Poly Bridge Preview
Have you ever wanted to be an architect? Or, perhaps, a structural engineer? The two occupations are actually quite similar one to another, in that they both have to deal with the same amount of mind-boggling bullshit that gets dealt every once in a while by Mother Nature. Some game developers have tried to turn that hell into something fun, as we humans usually do – this is how bridge building games came to be. And even though I am technically an architect by trade, I’ve never had much interest in these titles. They tend to get bogged down in unnecessary clutter and extraneous information that gets in the way, and that’s why I was quite sceptical towards Poly Bridge at first. Having spent some quality time with this piece of software, I can now happily say that I was wrong and that it’s the very first bridge-builder I find amusing to play around with.
Poly Bridge’s most alluring feature is its simplistic visual style, I’d argue. It’s a flat, uncomplicated render that makes the game seem so much easier and straightforward than it actually is. It serves its purpose, then, in creating a warm and inviting platform with which players can be drawn in. A game such as this doesn’t need high-poly models or 4K textures. No, what it needs is a clear visual identity and something that would entice even those who aren’t interested in this kind of games to give it a whirl or two. Therefore, I can only sing praise to the way Poly Bridge handles its graphics. It’s simple, yet efficient and to-the-point, clearly pointing out what’s important and what’s not, when it comes to actual bridge building. The audio design is similarly minimalistic, with the underlining tones being catchy yet never overly intrusive. It all rounds up to a sublime experience that caters perfectly to the gameplay function of the game; a feat that’s actually quite rare nowadays.
As far as content goes, Poly Bride is packed. The game comes with over fifty levels already in, some of which require a significant amount of forethought applied if you want to complete them. One thing I’m especially appreciate of is the game’s sandboxy approach to puzzle solving (because that’s what you’re doing) – even though there is monetary “limit” you should adhere to for the best score, you can complete levels by breaking through the budget too. What this means, in essence, is that you can play just the way you want to play, with whatever contraptions you come up with. It’s a freeform system that encourages exploration and progression, without much handholding. Speaking of which, I found the tutorial to be somewhat unhelpful as far as the more complicated bridge-building techniques are concerned. While everything may be explained, the focus remains on wooden supports and not much time is given to exemplifying the more complex systems. These will have to be figured out on your own, from what I gather, and this may very well take some time to accomplish.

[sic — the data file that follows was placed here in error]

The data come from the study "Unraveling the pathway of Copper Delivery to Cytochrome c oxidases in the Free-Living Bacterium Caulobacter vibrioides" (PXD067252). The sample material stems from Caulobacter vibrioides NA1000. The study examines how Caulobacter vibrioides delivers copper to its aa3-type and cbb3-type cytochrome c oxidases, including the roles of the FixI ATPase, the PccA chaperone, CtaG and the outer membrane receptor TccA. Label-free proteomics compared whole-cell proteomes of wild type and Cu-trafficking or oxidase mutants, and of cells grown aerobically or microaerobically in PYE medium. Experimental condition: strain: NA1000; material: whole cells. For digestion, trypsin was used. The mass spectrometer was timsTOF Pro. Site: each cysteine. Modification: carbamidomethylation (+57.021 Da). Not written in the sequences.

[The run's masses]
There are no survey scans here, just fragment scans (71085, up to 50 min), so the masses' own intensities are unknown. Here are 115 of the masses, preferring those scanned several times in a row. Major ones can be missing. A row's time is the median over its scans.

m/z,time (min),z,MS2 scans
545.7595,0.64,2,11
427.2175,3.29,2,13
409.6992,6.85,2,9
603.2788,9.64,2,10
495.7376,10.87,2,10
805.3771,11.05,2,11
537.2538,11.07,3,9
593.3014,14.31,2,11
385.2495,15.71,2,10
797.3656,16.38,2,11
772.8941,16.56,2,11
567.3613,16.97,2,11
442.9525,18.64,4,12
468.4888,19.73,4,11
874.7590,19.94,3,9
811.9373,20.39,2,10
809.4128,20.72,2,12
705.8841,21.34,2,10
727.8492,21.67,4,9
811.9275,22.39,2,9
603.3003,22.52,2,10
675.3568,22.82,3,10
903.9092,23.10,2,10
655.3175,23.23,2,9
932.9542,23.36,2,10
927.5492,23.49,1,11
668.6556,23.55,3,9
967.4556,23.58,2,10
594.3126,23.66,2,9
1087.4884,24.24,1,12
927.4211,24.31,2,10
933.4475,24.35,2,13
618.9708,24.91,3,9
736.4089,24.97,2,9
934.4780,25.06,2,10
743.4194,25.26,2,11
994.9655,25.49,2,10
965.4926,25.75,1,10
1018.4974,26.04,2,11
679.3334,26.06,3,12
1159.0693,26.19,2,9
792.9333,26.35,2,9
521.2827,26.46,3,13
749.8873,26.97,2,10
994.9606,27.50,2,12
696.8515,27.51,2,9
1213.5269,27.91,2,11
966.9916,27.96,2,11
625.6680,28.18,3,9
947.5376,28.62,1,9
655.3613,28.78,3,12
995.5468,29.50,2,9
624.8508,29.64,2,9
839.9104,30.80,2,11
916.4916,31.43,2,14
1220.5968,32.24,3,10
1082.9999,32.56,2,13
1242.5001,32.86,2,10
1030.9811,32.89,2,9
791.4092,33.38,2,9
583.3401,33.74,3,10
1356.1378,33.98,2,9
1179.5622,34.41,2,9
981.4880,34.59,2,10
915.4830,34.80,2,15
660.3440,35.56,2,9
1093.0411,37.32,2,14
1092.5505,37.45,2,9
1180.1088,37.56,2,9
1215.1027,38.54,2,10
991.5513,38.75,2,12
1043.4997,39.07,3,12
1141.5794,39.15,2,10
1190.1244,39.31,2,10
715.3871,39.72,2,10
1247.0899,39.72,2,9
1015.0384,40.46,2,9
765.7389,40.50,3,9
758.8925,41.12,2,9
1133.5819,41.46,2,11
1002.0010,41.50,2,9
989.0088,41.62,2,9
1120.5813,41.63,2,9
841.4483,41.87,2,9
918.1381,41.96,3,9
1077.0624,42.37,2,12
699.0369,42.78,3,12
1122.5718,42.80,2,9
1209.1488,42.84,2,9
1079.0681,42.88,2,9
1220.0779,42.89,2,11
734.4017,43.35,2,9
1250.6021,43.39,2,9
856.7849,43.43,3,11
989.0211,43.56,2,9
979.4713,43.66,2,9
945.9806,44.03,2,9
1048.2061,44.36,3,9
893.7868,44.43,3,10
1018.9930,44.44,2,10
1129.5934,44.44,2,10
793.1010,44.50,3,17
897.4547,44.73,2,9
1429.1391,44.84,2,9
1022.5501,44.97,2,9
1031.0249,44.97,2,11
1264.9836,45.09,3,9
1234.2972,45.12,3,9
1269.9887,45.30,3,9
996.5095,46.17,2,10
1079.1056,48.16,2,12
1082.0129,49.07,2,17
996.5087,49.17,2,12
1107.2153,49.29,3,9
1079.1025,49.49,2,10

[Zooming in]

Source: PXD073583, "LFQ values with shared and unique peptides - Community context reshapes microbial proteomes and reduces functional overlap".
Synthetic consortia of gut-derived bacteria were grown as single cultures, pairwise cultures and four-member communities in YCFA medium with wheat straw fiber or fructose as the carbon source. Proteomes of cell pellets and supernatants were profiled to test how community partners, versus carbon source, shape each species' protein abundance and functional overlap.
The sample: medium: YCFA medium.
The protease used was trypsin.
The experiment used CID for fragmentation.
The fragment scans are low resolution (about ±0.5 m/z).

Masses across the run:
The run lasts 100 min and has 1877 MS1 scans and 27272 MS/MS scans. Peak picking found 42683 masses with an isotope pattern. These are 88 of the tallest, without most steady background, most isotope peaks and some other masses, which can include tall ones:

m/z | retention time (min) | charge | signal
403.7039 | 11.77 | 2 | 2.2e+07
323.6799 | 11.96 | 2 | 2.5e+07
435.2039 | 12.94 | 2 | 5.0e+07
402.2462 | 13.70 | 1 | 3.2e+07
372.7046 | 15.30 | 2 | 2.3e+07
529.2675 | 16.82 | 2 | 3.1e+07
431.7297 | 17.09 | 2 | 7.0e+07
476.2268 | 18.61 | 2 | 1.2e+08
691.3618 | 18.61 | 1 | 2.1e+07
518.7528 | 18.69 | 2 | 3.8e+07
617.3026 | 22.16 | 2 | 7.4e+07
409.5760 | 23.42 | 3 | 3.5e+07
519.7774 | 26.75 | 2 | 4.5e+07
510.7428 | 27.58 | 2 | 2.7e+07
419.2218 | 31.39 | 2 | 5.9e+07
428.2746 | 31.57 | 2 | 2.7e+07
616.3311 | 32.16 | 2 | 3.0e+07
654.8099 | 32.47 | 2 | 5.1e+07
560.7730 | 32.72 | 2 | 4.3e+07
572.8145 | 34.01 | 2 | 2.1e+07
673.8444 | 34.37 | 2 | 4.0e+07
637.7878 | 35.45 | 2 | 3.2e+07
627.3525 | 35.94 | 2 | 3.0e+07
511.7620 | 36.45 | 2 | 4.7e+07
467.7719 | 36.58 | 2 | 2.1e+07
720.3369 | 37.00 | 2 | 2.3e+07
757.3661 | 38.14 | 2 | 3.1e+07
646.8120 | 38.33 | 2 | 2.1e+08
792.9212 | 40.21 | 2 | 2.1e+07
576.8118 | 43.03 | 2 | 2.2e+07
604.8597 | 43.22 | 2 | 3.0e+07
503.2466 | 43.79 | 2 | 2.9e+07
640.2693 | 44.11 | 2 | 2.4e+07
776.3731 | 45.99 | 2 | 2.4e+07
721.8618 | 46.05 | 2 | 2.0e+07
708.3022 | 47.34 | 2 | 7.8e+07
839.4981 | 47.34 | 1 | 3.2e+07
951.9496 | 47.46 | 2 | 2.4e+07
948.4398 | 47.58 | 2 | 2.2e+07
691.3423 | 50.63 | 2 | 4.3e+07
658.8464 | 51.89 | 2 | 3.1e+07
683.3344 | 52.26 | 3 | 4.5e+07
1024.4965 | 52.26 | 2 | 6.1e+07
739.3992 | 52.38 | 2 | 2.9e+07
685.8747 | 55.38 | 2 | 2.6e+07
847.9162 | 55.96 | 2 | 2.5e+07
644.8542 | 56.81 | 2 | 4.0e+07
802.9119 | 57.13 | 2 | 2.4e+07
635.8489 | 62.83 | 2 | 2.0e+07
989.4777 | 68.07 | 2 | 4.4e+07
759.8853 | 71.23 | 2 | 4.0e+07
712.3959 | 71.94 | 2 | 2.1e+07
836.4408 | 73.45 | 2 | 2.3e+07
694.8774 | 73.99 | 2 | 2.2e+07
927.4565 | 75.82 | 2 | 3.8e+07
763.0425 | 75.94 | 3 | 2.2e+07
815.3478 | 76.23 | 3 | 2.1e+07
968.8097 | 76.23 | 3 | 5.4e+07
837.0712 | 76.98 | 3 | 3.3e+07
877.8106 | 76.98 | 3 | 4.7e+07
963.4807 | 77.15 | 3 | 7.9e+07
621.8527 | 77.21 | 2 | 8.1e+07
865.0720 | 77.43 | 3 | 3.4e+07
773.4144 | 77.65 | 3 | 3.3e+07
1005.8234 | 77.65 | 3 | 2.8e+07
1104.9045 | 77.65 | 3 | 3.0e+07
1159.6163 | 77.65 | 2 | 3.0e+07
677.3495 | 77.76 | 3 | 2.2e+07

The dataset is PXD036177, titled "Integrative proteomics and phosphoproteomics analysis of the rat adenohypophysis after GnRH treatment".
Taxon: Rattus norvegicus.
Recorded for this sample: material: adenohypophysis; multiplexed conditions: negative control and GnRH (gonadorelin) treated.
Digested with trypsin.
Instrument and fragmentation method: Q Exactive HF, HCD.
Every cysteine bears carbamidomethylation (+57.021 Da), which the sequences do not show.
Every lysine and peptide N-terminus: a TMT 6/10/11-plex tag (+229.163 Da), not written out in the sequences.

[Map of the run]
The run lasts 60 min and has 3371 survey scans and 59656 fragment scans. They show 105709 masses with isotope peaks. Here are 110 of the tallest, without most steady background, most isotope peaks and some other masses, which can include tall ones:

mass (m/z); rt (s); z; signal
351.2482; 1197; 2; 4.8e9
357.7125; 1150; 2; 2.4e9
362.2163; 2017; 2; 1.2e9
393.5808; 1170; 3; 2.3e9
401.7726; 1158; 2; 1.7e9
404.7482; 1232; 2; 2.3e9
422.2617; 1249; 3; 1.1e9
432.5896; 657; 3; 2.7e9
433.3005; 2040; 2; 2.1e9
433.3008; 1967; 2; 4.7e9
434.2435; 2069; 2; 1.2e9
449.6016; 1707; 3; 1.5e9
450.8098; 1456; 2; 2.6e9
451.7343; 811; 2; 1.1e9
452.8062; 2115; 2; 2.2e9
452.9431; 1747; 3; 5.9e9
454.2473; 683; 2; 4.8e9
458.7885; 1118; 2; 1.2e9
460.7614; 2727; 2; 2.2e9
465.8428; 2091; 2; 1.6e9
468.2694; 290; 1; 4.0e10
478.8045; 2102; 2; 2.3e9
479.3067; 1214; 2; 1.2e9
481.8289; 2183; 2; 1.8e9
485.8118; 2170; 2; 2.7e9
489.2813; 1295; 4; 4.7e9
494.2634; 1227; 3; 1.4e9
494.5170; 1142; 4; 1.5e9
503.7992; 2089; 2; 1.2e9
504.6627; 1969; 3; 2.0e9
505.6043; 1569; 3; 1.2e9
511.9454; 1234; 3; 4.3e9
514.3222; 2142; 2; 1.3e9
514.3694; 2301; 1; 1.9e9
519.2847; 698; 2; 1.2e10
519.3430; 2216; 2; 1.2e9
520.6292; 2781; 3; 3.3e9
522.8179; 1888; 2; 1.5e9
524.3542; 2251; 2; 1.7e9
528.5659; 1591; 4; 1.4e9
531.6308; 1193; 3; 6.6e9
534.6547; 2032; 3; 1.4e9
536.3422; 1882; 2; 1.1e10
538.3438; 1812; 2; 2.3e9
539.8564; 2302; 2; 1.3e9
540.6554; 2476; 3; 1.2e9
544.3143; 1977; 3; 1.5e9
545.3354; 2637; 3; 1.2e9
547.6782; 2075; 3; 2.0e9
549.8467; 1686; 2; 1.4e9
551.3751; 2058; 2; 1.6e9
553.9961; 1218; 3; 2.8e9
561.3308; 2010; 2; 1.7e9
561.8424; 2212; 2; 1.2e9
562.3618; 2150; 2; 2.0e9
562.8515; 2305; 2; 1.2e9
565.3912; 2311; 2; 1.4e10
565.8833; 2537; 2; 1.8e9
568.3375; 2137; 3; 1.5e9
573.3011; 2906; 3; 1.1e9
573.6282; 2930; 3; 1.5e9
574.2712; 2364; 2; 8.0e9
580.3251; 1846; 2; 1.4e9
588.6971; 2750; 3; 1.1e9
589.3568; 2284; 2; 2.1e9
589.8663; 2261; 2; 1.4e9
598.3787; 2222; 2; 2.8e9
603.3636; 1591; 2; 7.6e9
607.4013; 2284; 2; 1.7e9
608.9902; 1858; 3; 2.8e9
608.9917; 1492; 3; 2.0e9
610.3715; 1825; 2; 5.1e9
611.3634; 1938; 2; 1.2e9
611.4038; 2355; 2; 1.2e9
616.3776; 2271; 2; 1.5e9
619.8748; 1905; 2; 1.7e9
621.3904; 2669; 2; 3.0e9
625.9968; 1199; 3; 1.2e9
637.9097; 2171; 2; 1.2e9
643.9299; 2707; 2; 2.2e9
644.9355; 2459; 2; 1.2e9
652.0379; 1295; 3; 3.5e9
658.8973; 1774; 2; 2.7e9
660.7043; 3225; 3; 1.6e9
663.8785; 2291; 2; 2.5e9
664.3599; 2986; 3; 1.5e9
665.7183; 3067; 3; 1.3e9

It’s all quite simple, however, and completing a level or two on your own while using these mechanics will net you enough experience for you to keep using said systems in your future projects. All of Poly Bridge’s resources are readily available at the click of a mouse button, and with the controls already shrunken down as much as they possibly could be, even the most absent of players can quickly come to grips with the game’s basics. Besides, it’s all perfectly grounded in reality anyway. The game’s physics engine is very well-made and reacts as one would expect it to react, and should you need a precise depiction of why exactly was your glorious bridge falling apart, there’s an option to show the locations of the construction that have to endure the largest amount of stress. All of the tools you might need are at your disposal at any given time, and that’s what matters the most in a game such as this.
When all is said and done, there aren’t many resources to manage in Poly Bridge. You’ve got your couple of materials and tools, sometimes a special limitation or two and whatnot. How you combine these elements, however, is left up to your own devices. The amount of possible solutions to any given problem (level) is mind-boggling to say the least, and that’s before taking into account the game’s Steam Workshop integration and the ever-so-popular sandbox mode. Not only can you create new levels and let your imagination go wild in the wonderfully simple level editor, but you can also share your creations with hundreds of other players right off the bat! What this means is that, when all is said and done, Poly Bridge offers potentially unlimited replayability.
Poly Bridge is possibly the very best bridge-building sim I’ve ever seen or played, and is the first one that’s got me properly hooked to its basic playing mechanics. It’s got polished gameplay features, perfect visuals and physics and proper Steam integration, as well as the option to create and share content with minimal effort. If you’re into this type of game, do yourself a favour and get a copy. If you’re swaying whether to invest in one such title or not, do yourself a favour and get a copy. If you’ve been unenthralled by bridge-builders so far, do yourself a favour and take a look at it at the very least.
The game’s Early Access tag is supposedly there mainly to further streamline the sandbox mode and turn it into even more of a marvel than it already is, so don’t be put off by it. For all intents and purposes, Poly Bridge feels like a complete game.